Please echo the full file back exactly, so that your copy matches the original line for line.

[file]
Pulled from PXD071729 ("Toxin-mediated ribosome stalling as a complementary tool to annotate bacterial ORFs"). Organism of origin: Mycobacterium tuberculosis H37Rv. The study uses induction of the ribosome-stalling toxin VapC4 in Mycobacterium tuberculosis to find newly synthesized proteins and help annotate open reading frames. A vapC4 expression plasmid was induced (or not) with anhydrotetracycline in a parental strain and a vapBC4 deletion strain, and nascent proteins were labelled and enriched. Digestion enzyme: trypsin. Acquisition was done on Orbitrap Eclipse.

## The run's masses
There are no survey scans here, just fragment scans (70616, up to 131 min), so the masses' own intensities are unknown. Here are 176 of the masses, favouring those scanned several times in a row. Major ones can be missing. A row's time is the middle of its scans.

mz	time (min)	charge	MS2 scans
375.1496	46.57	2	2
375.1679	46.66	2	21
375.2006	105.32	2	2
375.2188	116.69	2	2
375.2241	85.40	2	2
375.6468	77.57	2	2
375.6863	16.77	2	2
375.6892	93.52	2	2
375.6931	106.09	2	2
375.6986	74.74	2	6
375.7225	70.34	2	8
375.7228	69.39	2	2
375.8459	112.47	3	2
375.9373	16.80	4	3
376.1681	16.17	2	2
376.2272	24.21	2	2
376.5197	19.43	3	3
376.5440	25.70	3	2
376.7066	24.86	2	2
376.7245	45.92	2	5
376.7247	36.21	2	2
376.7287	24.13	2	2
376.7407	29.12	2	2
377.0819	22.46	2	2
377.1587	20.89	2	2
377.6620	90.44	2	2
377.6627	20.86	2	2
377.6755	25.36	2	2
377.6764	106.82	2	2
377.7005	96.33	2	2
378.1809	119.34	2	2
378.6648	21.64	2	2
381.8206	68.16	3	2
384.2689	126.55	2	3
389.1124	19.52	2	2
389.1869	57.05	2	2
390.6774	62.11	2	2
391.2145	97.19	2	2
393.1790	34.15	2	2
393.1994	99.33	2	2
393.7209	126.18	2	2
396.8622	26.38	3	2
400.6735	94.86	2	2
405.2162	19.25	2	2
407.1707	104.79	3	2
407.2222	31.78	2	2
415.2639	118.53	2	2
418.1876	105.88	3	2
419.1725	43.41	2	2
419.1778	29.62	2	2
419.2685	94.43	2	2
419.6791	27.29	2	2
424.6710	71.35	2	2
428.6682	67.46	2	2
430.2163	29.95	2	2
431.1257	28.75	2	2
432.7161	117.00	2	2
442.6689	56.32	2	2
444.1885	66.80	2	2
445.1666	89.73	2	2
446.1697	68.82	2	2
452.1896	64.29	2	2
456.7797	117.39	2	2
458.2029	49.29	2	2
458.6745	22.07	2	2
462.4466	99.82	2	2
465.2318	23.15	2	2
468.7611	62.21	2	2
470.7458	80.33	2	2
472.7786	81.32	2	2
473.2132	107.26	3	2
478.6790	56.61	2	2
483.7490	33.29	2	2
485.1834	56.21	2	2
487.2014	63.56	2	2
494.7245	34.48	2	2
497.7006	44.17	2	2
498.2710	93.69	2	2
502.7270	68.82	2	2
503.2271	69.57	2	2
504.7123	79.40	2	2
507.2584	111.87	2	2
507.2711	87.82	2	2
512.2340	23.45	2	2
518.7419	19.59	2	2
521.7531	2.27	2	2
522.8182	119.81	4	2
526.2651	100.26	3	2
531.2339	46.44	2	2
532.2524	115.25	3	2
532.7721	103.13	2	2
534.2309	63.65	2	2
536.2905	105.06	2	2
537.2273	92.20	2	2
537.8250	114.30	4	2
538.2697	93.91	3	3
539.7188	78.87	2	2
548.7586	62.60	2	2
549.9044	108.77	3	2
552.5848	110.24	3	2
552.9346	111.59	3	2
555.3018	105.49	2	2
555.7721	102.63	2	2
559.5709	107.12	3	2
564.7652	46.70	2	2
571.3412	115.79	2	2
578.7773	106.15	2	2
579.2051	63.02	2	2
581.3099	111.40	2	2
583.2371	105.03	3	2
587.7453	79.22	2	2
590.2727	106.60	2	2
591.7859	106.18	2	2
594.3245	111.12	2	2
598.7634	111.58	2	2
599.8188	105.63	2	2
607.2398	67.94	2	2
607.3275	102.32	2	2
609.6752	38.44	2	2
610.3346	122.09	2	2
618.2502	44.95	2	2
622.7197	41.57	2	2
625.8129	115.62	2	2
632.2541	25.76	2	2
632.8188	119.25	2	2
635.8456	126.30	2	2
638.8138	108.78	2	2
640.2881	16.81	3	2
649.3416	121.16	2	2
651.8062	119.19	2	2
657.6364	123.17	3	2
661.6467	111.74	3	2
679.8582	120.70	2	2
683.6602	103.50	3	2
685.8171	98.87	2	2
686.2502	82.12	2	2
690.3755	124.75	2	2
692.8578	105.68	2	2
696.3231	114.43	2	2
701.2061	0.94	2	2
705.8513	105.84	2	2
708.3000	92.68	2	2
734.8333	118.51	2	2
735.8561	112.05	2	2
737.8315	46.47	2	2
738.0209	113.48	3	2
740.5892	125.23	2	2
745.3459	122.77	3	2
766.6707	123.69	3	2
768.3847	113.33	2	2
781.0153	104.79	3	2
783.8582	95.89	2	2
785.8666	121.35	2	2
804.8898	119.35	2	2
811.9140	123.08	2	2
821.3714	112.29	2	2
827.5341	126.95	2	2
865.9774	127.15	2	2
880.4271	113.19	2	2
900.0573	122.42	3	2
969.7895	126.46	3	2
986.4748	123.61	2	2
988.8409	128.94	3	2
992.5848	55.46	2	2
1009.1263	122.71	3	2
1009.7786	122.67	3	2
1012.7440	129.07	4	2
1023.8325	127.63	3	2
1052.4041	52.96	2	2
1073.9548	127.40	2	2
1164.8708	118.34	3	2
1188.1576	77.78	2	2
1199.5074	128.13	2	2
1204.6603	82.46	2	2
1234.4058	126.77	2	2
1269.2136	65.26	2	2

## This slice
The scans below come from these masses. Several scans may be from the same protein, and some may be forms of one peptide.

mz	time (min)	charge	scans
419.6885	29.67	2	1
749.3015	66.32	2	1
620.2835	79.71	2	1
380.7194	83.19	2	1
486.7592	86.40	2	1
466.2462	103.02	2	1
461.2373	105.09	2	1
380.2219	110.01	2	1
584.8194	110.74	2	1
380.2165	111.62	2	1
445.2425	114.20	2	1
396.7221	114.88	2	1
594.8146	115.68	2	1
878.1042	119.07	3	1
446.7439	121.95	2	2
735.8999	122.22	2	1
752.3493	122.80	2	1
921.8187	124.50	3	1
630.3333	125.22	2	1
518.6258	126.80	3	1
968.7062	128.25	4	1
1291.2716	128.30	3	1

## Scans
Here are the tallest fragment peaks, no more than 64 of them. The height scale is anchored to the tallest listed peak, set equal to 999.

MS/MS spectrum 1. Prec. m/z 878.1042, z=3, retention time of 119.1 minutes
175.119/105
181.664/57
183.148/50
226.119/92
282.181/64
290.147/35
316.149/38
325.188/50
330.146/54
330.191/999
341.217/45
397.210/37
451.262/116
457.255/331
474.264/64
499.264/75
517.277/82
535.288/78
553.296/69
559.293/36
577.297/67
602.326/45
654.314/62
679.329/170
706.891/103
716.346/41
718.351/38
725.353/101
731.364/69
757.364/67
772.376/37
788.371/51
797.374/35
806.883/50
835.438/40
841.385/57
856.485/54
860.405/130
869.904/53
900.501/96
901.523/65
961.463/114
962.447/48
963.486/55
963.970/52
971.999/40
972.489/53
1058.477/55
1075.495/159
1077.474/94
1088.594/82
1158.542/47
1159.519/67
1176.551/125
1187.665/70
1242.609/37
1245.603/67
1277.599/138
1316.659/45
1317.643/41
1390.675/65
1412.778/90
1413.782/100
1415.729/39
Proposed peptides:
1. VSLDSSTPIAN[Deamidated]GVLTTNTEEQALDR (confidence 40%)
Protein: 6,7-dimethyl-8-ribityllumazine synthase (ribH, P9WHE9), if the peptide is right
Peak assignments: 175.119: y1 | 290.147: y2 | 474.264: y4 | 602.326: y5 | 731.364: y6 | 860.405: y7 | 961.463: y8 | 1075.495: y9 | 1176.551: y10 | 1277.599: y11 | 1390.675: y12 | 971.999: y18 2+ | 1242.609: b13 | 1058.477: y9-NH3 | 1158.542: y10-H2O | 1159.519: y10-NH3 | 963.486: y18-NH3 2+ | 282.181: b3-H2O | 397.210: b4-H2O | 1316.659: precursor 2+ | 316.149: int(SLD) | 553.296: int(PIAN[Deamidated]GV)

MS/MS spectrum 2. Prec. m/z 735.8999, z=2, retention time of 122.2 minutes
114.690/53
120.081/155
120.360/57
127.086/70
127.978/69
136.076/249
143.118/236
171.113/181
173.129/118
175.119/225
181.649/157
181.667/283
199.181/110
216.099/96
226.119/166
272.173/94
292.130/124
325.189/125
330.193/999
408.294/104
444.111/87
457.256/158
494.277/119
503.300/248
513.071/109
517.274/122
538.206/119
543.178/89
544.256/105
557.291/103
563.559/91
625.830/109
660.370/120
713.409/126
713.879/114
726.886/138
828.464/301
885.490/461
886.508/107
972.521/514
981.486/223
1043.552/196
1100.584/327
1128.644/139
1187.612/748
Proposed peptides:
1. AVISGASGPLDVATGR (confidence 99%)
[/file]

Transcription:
Pulled from PXD071729 ("Toxin-mediated ribosome stalling as a complementary tool to annotate bacterial ORFs"). Organism of origin: Mycobacterium tuberculosis H37Rv. The study uses induction of the ribosome-stalling toxin VapC4 in Mycobacterium tuberculosis to find newly synthesized proteins and help annotate open reading frames. A vapC4 expression plasmid was induced (or not) with anhydrotetracycline in a parental strain and a vapBC4 deletion strain, and nascent proteins were labelled and enriched. Digestion enzyme: trypsin. Acquisition was done on Orbitrap Eclipse.

## The run's masses
There are no survey scans here, just fragment scans (70616, up to 131 min), so the masses' own intensities are unknown. Here are 176 of the masses, favouring those scanned several times in a row. Major ones can be missing. A row's time is the middle of its scans.

mz	time (min)	charge	MS2 scans
375.1496	46.57	2	2
375.1679	46.66	2	21
375.2006	105.32	2	2
375.2188	116.69	2	2
375.2241	85.40	2	2
375.6468	77.57	2	2
375.6863	16.77	2	2
375.6892	93.52	2	2
375.6931	106.09	2	2
375.6986	74.74	2	6
375.7225	70.34	2	8
375.7228	69.39	2	2
375.8459	112.47	3	2
375.9373	16.80	4	3
376.1681	16.17	2	2
376.2272	24.21	2	2
376.5197	19.43	3	3
376.5440	25.70	3	2
376.7066	24.86	2	2
376.7245	45.92	2	5
376.7247	36.21	2	2
376.7287	24.13	2	2
376.7407	29.12	2	2
377.0819	22.46	2	2
377.1587	20.89	2	2
377.6620	90.44	2	2
377.6627	20.86	2	2
377.6755	25.36	2	2
377.6764	106.82	2	2
377.7005	96.33	2	2
378.1809	119.34	2	2
378.6648	21.64	2	2
381.8206	68.16	3	2
384.2689	126.55	2	3
389.1124	19.52	2	2
389.1869	57.05	2	2
390.6774	62.11	2	2
391.2145	97.19	2	2
393.1790	34.15	2	2
393.1994	99.33	2	2
393.7209	126.18	2	2
396.8622	26.38	3	2
400.6735	94.86	2	2
405.2162	19.25	2	2
407.1707	104.79	3	2
407.2222	31.78	2	2
415.2639	118.53	2	2
418.1876	105.88	3	2
419.1725	43.41	2	2
419.1778	29.62	2	2
419.2685	94.43	2	2
419.6791	27.29	2	2
424.6710	71.35	2	2
428.6682	67.46	2	2
430.2163	29.95	2	2
431.1257	28.75	2	2
432.7161	117.00	2	2
442.6689	56.32	2	2
444.1885	66.80	2	2
445.1666	89.73	2	2
446.1697	68.82	2	2
452.1896	64.29	2	2
456.7797	117.39	2	2
458.2029	49.29	2	2
458.6745	22.07	2	2
462.4466	99.82	2	2
465.2318	23.15	2	2
468.7611	62.21	2	2
470.7458	80.33	2	2
472.7786	81.32	2	2
473.2132	107.26	3	2
478.6790	56.61	2	2
483.7490	33.29	2	2
485.1834	56.21	2	2
487.2014	63.56	2	2
494.7245	34.48	2	2
497.7006	44.17	2	2
498.2710	93.69	2	2
502.7270	68.82	2	2
503.2271	69.57	2	2
504.7123	79.40	2	2
507.2584	111.87	2	2
507.2711	87.82	2	2
512.2340	23.45	2	2
518.7419	19.59	2	2
521.7531	2.27	2	2
522.8182	119.81	4	2
526.2651	100.26	3	2
531.2339	46.44	2	2
532.2524	115.25	3	2
532.7721	103.13	2	2
534.2309	63.65	2	2
536.2905	105.06	2	2
537.2273	92.20	2	2
537.8250	114.30	4	2
538.2697	93.91	3	3
539.7188	78.87	2	2
548.7586	62.60	2	2
549.9044	108.77	3	2
552.5848	110.24	3	2
552.9346	111.59	3	2
555.3018	105.49	2	2
555.7721	102.63	2	2
559.5709	107.12	3	2
564.7652	46.70	2	2
571.3412	115.79	2	2
578.7773	106.15	2	2
579.2051	63.02	2	2
581.3099	111.40	2	2
583.2371	105.03	3	2
587.7453	79.22	2	2
590.2727	106.60	2	2
591.7859	106.18	2	2
594.3245	111.12	2	2
598.7634	111.58	2	2
599.8188	105.63	2	2
607.2398	67.94	2	2
607.3275	102.32	2	2
609.6752	38.44	2	2
610.3346	122.09	2	2
618.2502	44.95	2	2
622.7197	41.57	2	2
625.8129	115.62	2	2
632.2541	25.76	2	2
632.8188	119.25	2	2
635.8456	126.30	2	2
638.8138	108.78	2	2
640.2881	16.81	3	2
649.3416	121.16	2	2
651.8062	119.19	2	2
657.6364	123.17	3	2
661.6467	111.74	3	2
679.8582	120.70	2	2
683.6602	103.50	3	2
685.8171	98.87	2	2
686.2502	82.12	2	2
690.3755	124.75	2	2
692.8578	105.68	2	2
696.3231	114.43	2	2
701.2061	0.94	2	2
705.8513	105.84	2	2
708.3000	92.68	2	2
734.8333	118.51	2	2
735.8561	112.05	2	2
737.8315	46.47	2	2
738.0209	113.48	3	2
740.5892	125.23	2	2
745.3459	122.77	3	2
766.6707	123.69	3	2
768.3847	113.33	2	2
781.0153	104.79	3	2
783.8582	95.89	2	2
785.8666	121.35	2	2
804.8898	119.35	2	2
811.9140	123.08	2	2
821.3714	112.29	2	2
827.5341	126.95	2	2
865.9774	127.15	2	2
880.4271	113.19	2	2
900.0573	122.42	3	2
969.7895	126.46	3	2
986.4748	123.61	2	2
988.8409	128.94	3	2
992.5848	55.46	2	2
1009.1263	122.71	3	2
1009.7786	122.67	3	2
1012.7440	129.07	4	2
1023.8325	127.63	3	2
1052.4041	52.96	2	2
1073.9548	127.40	2	2
1164.8708	118.34	3	2
1188.1576	77.78	2	2
1199.5074	128.13	2	2
1204.6603	82.46	2	2
1234.4058	126.77	2	2
1269.2136	65.26	2	2

## This slice
The scans below come from these masses. Several scans may be from the same protein, and some may be forms of one peptide.

mz	time (min)	charge	scans
419.6885	29.67	2	1
749.3015	66.32	2	1
620.2835	79.71	2	1
380.7194	83.19	2	1
486.7592	86.40	2	1
466.2462	103.02	2	1
461.2373	105.09	2	1
380.2219	110.01	2	1
584.8194	110.74	2	1
380.2165	111.62	2	1
445.2425	114.20	2	1
396.7221	114.88	2	1
594.8146	115.68	2	1
878.1042	119.07	3	1
446.7439	121.95	2	2
735.8999	122.22	2	1
752.3493	122.80	2	1
921.8187	124.50	3	1
630.3333	125.22	2	1
518.6258	126.80	3	1
968.7062	128.25	4	1
1291.2716	128.30	3	1

## Scans
Here are the tallest fragment peaks, no more than 64 of them. The height scale is anchored to the tallest listed peak, set equal to 999.

MS/MS spectrum 1. Prec. m/z 878.1042, z=3, retention time of 119.1 minutes
175.119/105
181.664/57
183.148/50
226.119/92
282.181/64
290.147/35
316.149/38
325.188/50
330.146/54
330.191/999
341.217/45
397.210/37
451.262/116
457.255/331
474.264/64
499.264/75
517.277/82
535.288/78
553.296/69
559.293/36
577.297/67
602.326/45
654.314/62
679.329/170
706.891/103
716.346/41
718.351/38
725.353/101
731.364/69
757.364/67
772.376/37
788.371/51
797.374/35
806.883/50
835.438/40
841.385/57
856.485/54
860.405/130
869.904/53
900.501/96
901.523/65
961.463/114
962.447/48
963.486/55
963.970/52
971.999/40
972.489/53
1058.477/55
1075.495/159
1077.474/94
1088.594/82
1158.542/47
1159.519/67
1176.551/125
1187.665/70
1242.609/37
1245.603/67
1277.599/138
1316.659/45
1317.643/41
1390.675/65
1412.778/90
1413.782/100
1415.729/39
Proposed peptides:
1. VSLDSSTPIAN[Deamidated]GVLTTNTEEQALDR (confidence 40%)
Protein: 6,7-dimethyl-8-ribityllumazine synthase (ribH, P9WHE9), if the peptide is right
Peak assignments: 175.119: y1 | 290.147: y2 | 474.264: y4 | 602.326: y5 | 731.364: y6 | 860.405: y7 | 961.463: y8 | 1075.495: y9 | 1176.551: y10 | 1277.599: y11 | 1390.675: y12 | 971.999: y18 2+ | 1242.609: b13 | 1058.477: y9-NH3 | 1158.542: y10-H2O | 1159.519: y10-NH3 | 963.486: y18-NH3 2+ | 282.181: b3-H2O | 397.210: b4-H2O | 1316.659: precursor 2+ | 316.149: int(SLD) | 553.296: int(PIAN[Deamidated]GV)

MS/MS spectrum 2. Prec. m/z 735.8999, z=2, retention time of 122.2 minutes
114.690/53
120.081/155
120.360/57
127.086/70
127.978/69
136.076/249
143.118/236
171.113/181
173.129/118
175.119/225
181.649/157
181.667/283
199.181/110
216.099/96
226.119/166
272.173/94
292.130/124
325.189/125
330.193/999
408.294/104
444.111/87
457.256/158
494.277/119
503.300/248
513.071/109
517.274/122
538.206/119
543.178/89
544.256/105
557.291/103
563.559/91
625.830/109
660.370/120
713.409/126
713.879/114
726.886/138
828.464/301
885.490/461
886.508/107
972.521/514
981.486/223
1043.552/196
1100.584/327
1128.644/139
1187.612/748
Proposed peptides:
1. AVISGASGPLDVATGR (confidence 99%)